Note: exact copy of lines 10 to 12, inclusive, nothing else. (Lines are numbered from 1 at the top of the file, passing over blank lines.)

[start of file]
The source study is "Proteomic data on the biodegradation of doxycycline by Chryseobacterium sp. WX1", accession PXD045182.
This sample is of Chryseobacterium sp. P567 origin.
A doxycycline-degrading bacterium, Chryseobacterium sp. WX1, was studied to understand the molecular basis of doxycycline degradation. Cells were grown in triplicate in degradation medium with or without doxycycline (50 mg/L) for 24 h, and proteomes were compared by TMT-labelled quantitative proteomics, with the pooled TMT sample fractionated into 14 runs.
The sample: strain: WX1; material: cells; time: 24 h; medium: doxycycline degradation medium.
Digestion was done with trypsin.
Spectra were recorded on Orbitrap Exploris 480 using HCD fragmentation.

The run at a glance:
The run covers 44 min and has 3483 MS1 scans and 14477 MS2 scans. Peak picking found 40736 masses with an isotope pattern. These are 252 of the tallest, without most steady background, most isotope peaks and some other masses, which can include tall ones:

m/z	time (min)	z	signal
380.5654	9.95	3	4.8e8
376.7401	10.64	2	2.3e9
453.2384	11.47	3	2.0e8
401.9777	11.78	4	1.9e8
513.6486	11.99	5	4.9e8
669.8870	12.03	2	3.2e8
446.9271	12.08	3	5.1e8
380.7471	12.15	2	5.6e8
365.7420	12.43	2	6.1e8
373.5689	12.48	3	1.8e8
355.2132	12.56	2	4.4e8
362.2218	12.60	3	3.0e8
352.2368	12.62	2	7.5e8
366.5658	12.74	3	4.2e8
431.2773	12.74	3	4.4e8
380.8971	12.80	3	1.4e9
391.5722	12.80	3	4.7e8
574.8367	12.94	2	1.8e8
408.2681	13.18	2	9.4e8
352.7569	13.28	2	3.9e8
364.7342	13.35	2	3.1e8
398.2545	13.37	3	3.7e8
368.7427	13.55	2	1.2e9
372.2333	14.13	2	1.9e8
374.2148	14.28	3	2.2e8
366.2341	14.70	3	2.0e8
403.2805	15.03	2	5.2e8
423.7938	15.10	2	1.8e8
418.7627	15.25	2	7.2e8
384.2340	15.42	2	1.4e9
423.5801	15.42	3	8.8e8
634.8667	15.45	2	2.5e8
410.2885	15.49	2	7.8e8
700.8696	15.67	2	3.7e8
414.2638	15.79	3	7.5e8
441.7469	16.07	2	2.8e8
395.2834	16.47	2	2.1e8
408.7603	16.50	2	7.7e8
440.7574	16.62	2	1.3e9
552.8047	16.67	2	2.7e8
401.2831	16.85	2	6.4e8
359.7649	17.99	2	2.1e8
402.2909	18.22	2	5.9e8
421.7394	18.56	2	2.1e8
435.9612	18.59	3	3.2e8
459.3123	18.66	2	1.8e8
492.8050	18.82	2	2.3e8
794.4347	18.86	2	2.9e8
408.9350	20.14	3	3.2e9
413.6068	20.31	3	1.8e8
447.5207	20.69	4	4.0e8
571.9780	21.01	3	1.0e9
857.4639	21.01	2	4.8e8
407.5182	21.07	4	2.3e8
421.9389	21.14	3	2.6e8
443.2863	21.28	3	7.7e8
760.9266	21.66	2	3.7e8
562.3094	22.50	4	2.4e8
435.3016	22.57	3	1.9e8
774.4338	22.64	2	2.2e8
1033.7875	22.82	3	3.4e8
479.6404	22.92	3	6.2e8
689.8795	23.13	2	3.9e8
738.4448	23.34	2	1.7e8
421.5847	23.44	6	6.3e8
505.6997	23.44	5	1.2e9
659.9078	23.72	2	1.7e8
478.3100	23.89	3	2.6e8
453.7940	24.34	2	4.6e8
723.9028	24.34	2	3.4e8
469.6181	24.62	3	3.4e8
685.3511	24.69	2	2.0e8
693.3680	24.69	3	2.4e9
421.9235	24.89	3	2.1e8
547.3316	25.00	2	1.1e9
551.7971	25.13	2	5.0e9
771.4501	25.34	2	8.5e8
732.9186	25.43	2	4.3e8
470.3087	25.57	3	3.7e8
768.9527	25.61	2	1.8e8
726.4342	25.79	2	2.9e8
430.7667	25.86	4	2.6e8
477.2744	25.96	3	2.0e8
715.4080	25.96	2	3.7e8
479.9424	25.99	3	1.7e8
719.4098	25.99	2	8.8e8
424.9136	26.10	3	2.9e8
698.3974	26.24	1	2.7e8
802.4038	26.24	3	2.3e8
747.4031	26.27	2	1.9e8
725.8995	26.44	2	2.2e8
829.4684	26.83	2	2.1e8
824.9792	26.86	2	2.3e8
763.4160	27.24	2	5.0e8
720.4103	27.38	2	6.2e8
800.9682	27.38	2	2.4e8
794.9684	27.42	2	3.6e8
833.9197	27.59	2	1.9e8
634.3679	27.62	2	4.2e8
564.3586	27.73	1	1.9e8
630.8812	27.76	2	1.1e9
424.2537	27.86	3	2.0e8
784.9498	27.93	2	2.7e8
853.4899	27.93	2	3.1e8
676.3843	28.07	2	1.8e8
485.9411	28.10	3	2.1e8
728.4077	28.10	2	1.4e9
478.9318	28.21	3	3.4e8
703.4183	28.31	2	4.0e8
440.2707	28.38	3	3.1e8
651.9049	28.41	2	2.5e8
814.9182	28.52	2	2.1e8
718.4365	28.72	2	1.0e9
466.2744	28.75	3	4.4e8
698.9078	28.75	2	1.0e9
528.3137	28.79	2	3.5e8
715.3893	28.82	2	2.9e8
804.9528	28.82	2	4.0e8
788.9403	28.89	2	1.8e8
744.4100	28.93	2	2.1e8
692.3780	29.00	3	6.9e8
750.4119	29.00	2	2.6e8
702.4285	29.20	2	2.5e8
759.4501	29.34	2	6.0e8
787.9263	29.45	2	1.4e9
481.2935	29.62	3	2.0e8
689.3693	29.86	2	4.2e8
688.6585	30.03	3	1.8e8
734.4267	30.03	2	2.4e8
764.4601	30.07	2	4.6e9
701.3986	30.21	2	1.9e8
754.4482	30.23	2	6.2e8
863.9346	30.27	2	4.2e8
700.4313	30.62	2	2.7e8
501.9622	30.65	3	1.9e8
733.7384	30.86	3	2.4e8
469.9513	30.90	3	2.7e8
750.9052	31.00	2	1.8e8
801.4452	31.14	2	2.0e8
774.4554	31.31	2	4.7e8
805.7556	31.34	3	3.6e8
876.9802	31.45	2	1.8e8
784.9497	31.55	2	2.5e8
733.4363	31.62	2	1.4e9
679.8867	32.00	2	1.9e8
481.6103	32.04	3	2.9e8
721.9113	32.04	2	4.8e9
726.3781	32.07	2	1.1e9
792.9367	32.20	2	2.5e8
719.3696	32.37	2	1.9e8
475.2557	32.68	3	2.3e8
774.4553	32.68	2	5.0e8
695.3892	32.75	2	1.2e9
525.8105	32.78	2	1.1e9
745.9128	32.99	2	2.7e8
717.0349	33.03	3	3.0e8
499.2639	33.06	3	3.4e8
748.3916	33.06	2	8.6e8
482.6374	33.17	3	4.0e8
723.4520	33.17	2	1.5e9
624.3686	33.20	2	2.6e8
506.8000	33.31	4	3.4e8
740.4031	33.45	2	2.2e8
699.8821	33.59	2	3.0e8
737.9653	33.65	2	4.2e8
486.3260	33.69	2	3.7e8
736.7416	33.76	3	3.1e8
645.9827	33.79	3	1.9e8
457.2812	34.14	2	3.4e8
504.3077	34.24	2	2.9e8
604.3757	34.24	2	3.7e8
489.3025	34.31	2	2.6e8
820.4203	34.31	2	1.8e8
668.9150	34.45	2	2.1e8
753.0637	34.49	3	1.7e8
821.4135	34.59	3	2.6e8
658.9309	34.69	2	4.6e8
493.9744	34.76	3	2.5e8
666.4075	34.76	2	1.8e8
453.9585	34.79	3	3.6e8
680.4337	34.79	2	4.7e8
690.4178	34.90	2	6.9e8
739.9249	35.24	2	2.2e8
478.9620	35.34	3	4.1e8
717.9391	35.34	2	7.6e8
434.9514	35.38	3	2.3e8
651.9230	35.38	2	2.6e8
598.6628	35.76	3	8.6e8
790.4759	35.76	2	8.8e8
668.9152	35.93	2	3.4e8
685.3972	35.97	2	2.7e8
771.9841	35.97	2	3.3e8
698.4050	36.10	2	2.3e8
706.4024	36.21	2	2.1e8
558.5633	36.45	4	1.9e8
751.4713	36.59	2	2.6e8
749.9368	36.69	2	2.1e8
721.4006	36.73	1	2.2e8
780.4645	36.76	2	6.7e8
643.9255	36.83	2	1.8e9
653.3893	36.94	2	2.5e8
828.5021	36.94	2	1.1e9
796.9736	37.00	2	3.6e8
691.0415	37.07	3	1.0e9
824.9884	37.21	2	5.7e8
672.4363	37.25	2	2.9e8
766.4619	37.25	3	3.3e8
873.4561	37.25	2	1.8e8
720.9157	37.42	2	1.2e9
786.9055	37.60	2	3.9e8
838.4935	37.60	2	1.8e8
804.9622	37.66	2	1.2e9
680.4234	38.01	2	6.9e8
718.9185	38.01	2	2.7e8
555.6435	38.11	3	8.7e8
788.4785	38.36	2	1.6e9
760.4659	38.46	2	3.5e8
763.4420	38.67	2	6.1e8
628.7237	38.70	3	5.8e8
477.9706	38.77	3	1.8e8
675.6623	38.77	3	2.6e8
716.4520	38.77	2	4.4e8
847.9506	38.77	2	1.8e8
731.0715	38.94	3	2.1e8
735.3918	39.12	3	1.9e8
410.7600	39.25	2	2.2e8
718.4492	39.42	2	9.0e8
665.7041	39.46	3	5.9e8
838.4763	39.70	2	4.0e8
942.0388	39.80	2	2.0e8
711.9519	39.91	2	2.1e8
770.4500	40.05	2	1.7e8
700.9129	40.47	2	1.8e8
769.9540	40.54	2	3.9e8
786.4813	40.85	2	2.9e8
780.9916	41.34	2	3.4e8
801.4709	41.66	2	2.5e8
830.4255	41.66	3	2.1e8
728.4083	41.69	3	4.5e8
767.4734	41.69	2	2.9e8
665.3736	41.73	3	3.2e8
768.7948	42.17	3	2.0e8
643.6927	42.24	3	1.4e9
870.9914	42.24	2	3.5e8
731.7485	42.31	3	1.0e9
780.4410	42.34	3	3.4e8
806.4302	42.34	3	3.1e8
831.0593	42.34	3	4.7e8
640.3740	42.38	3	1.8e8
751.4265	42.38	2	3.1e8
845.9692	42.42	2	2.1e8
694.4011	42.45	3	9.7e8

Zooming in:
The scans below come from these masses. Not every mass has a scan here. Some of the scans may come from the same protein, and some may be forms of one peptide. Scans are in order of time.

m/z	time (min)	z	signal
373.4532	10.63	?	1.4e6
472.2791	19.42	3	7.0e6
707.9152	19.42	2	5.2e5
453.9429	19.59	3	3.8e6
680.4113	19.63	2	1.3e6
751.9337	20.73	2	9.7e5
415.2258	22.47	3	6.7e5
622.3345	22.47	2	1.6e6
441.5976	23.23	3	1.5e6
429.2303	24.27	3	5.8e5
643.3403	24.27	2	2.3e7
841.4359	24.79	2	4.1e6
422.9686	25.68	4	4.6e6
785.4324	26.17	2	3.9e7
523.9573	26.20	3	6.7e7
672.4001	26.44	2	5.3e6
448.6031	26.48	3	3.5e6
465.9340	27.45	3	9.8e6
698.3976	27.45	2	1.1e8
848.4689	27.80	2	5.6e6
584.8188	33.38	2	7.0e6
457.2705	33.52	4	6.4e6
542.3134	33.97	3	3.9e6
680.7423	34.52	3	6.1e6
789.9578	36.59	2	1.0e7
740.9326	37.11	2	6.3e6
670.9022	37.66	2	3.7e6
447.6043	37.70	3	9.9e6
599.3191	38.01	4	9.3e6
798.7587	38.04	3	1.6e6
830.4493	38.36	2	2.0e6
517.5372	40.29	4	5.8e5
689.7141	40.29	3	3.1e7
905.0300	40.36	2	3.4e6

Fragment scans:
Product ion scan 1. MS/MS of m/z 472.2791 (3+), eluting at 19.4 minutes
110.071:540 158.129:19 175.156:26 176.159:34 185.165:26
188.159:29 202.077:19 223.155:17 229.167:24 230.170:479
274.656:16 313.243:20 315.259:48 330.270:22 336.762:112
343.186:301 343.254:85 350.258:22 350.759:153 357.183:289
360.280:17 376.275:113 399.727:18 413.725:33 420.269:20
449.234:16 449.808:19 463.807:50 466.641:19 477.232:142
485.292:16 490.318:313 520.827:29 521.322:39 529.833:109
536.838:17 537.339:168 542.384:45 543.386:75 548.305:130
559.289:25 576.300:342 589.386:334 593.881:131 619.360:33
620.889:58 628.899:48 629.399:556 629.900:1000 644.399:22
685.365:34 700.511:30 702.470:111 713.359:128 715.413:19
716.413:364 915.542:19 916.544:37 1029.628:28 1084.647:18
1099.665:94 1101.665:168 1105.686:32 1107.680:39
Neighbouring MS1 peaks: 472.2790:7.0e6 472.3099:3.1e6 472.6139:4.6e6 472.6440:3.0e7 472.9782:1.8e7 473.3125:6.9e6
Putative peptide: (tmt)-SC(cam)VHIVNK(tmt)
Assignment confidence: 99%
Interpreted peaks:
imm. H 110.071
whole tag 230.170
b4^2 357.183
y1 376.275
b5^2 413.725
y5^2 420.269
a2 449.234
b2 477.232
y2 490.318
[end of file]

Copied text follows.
380.5654	9.95	3	4.8e8
376.7401	10.64	2	2.3e9
453.2384	11.47	3	2.0e8